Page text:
More information can be found on the project’s website, www.therichcoastproject.org. Contact us directly by emailing Katie Beck at kbeck@therichcoastproject.com

Tita Hansel

“The only good thing about this problem is that it has helped us grow as a community and be more united.” 

– George Hansell

Final Update from Geneva: Days 4-5

See the video below for the final update from the Law Center’s Program on Human Rights and the Global Economy Fellow, Kirsten Blume, regarding days 4 and 5 of her advocacy trip to Geneva. Kirsten has been able to meet with various UN Special Rapporteurs, UN Human Rights Officers, and UN Human Rights Committee Members to discuss the issue of the criminalization of homelessness in the U.S. as it violates international law. We hope you’ve found these updates informative and we thank you for tuning in to the video blog series!

http://www.youtube.com/watch?v=Il_81aibKck

The original version of this post can be found on the National Law Center on Homelessness and Poverty’s website blog.

Update from Geneva: Days 3-4

See the video below for an update from the Law Center’s Program on Human Rights and the Global Economy Fellow, Kirsten Blume, regarding days 3 and 4 of her advocacy trip to Geneva. Kirsten has been able to meet with various UN Special Rapporteurs and UN Human Rights Officers to discuss the issue of the criminalization of homelessness in the U.S. as it violates international law. Stay tuned for another video update tomorrow!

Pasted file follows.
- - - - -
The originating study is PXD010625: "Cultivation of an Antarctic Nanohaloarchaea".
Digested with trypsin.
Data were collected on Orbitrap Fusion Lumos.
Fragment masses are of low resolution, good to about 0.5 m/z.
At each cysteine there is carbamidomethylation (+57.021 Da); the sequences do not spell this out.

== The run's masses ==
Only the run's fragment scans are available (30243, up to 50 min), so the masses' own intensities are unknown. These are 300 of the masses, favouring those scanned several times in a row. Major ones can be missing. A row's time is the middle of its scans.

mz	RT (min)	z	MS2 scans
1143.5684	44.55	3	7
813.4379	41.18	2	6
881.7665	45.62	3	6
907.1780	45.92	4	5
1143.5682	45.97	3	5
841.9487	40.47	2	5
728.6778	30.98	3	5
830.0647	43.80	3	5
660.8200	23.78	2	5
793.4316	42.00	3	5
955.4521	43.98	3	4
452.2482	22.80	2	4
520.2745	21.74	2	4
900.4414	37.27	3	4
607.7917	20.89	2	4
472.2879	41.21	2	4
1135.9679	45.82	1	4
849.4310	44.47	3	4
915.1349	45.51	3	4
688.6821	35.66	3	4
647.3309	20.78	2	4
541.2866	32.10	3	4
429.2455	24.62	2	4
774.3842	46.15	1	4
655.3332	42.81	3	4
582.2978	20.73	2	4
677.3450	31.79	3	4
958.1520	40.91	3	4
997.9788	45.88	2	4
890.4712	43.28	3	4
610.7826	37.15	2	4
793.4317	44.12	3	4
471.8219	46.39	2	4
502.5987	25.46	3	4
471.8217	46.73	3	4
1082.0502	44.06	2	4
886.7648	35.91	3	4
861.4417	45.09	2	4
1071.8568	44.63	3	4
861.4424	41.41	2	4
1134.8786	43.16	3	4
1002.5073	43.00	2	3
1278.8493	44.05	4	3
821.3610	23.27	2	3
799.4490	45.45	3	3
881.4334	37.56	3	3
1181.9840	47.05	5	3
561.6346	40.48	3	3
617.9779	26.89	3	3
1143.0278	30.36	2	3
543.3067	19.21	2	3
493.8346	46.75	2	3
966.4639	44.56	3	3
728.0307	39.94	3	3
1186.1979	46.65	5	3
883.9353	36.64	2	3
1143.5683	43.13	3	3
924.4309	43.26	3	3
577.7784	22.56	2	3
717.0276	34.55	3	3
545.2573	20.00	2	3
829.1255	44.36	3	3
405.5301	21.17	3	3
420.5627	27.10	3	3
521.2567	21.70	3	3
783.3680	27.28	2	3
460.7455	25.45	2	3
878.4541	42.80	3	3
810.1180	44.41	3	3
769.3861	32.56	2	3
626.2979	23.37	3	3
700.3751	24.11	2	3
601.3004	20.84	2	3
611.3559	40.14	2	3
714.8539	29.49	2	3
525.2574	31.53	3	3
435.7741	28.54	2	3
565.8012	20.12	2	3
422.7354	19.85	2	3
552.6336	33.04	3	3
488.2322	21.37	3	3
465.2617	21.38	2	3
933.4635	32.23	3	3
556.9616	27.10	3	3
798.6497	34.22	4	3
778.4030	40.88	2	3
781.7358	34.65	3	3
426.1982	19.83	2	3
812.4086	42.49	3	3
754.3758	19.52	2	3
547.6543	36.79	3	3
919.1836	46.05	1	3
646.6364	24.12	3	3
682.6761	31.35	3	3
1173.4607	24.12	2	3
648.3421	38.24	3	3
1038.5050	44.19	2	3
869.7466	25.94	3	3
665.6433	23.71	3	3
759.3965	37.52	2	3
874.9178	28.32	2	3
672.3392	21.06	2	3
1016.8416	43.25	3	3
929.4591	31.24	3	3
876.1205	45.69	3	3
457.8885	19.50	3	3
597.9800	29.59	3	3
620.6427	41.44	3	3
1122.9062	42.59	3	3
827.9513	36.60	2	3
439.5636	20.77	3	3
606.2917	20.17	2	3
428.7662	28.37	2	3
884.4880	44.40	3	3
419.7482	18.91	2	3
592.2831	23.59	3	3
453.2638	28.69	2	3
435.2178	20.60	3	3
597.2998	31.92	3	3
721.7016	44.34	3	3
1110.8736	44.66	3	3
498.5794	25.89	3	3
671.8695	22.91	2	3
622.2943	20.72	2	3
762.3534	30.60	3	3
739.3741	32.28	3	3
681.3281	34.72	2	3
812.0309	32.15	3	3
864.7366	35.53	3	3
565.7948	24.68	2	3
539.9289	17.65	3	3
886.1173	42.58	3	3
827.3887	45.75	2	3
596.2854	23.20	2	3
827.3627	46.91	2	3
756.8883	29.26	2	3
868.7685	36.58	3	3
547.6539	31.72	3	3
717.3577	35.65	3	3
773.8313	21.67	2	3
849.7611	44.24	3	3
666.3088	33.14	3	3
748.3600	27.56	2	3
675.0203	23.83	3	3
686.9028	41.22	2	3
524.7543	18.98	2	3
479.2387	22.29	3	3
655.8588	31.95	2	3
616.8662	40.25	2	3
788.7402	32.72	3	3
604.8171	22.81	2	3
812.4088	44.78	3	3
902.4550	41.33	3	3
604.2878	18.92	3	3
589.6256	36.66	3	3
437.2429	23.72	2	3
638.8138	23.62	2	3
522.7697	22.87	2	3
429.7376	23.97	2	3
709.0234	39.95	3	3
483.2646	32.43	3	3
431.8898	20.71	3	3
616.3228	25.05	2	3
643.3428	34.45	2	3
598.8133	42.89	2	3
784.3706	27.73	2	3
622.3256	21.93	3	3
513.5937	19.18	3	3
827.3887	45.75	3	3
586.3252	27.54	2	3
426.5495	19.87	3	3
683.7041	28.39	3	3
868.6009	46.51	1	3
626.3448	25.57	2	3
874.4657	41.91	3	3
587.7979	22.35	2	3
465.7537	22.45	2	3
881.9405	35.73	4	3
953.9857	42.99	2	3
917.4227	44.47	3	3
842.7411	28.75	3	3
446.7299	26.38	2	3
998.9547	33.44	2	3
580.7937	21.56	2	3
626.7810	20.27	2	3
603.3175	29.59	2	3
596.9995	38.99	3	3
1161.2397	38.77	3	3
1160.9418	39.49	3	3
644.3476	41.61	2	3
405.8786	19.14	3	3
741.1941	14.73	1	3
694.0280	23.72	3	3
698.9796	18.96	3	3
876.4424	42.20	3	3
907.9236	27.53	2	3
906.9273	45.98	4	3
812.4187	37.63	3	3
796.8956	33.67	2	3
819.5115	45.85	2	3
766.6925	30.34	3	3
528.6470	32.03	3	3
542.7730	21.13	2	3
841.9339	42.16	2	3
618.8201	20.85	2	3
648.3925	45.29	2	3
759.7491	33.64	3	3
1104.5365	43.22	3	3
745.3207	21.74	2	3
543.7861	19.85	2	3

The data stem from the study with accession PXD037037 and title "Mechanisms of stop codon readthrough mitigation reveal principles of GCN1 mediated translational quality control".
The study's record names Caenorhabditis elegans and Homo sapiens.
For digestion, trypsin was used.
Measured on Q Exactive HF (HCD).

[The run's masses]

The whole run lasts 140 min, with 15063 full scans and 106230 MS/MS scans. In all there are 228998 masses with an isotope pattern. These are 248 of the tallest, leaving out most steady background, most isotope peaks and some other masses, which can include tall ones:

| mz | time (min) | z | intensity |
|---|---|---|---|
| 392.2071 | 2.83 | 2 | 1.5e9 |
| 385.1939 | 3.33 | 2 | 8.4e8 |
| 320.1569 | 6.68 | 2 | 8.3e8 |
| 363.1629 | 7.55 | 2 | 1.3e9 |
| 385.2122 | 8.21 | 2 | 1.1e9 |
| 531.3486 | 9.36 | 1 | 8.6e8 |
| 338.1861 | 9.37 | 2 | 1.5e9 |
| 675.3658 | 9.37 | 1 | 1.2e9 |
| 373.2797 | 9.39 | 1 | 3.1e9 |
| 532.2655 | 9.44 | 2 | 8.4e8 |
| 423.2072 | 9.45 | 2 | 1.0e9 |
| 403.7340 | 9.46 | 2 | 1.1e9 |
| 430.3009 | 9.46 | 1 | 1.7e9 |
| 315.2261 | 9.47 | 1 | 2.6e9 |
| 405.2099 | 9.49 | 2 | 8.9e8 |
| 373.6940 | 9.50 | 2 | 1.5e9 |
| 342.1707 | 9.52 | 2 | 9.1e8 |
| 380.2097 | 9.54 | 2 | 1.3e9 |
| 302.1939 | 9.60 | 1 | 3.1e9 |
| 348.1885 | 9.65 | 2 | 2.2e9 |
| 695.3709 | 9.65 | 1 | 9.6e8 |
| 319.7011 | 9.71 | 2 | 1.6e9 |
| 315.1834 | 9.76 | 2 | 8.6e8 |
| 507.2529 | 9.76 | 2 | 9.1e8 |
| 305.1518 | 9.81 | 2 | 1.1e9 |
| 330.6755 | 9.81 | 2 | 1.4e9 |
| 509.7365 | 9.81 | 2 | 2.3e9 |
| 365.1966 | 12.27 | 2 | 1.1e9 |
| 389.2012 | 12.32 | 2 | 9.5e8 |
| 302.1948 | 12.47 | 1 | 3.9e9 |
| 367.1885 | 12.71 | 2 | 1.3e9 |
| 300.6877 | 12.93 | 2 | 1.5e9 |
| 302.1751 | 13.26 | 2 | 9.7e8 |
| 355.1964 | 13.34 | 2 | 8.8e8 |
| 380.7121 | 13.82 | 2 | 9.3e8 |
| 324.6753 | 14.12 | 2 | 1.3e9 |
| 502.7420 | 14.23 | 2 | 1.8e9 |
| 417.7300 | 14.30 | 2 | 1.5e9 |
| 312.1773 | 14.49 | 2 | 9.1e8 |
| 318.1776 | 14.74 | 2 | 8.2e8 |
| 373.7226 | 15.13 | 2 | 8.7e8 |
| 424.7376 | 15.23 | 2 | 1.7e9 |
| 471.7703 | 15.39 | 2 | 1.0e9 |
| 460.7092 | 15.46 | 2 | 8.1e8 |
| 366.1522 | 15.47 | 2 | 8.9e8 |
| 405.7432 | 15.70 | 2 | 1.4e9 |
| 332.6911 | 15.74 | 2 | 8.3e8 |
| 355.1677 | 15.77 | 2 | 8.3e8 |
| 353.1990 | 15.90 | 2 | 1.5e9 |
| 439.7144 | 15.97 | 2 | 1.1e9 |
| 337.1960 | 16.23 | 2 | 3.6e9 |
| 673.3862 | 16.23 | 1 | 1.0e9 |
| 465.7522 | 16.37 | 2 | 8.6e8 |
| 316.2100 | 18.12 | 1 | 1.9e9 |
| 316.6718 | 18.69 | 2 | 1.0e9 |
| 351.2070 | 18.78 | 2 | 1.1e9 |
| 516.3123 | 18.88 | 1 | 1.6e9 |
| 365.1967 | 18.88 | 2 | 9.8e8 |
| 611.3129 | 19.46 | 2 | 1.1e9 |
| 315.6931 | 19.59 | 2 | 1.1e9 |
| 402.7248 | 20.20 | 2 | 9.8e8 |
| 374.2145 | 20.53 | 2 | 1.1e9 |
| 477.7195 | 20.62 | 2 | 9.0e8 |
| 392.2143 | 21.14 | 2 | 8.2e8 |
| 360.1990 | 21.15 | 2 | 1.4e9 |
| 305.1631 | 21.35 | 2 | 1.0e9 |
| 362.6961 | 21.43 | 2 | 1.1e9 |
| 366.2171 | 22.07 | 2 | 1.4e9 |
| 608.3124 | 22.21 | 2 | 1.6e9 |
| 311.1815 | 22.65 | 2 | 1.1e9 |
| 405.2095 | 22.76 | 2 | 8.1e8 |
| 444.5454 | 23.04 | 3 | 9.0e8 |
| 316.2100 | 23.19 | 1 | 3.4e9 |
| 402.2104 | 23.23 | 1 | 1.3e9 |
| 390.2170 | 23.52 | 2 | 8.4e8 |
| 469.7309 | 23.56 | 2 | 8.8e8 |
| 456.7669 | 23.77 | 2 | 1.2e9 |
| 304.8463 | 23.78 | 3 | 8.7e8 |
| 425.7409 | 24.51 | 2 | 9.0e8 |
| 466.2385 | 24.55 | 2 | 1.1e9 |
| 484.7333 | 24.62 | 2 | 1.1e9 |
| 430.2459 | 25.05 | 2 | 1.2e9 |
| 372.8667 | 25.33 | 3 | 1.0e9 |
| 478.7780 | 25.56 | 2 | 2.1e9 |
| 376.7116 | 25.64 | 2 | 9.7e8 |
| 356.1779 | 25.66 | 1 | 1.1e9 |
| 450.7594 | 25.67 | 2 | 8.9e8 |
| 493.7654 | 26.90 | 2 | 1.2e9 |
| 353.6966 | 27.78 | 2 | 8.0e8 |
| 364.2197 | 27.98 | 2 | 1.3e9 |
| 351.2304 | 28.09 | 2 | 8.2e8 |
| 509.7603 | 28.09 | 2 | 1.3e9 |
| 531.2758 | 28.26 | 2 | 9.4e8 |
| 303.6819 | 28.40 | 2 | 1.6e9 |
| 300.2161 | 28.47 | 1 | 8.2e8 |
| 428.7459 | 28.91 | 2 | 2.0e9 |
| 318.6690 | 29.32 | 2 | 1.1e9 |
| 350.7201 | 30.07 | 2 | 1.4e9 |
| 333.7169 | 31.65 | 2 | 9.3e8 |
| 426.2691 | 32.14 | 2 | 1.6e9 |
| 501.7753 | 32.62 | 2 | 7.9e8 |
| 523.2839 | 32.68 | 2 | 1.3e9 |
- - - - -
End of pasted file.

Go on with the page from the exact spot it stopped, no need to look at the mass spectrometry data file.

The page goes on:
The original version of this post can be found on the National Law Center on Homelessness and Poverty’s website blog.

Update from Geneva: Day 1-2

See the video below for an update from the Law Center’s Program on Human Rights and the Global Economy Fellow, Kirsten Blume, from her first two days in Geneva. Kirsten was able to make the trip to Geneva and attend scheduled meetings with UN Special Rapporteurs and various non-governmental organizations despite the postponement of the U.S. hearing before the Human Rights Committee in Geneva due to the U.S. Government shutdown. Stay tuned for more video updates about her advocacy efforts on behalf of the Law Center in Geneva this week!

http://tinyurl.com/pzhakaw

The original version of this post can be found on the National Law Center on Homelessness and Poverty’s website blog.

The Road to Geneva: The Right to Vote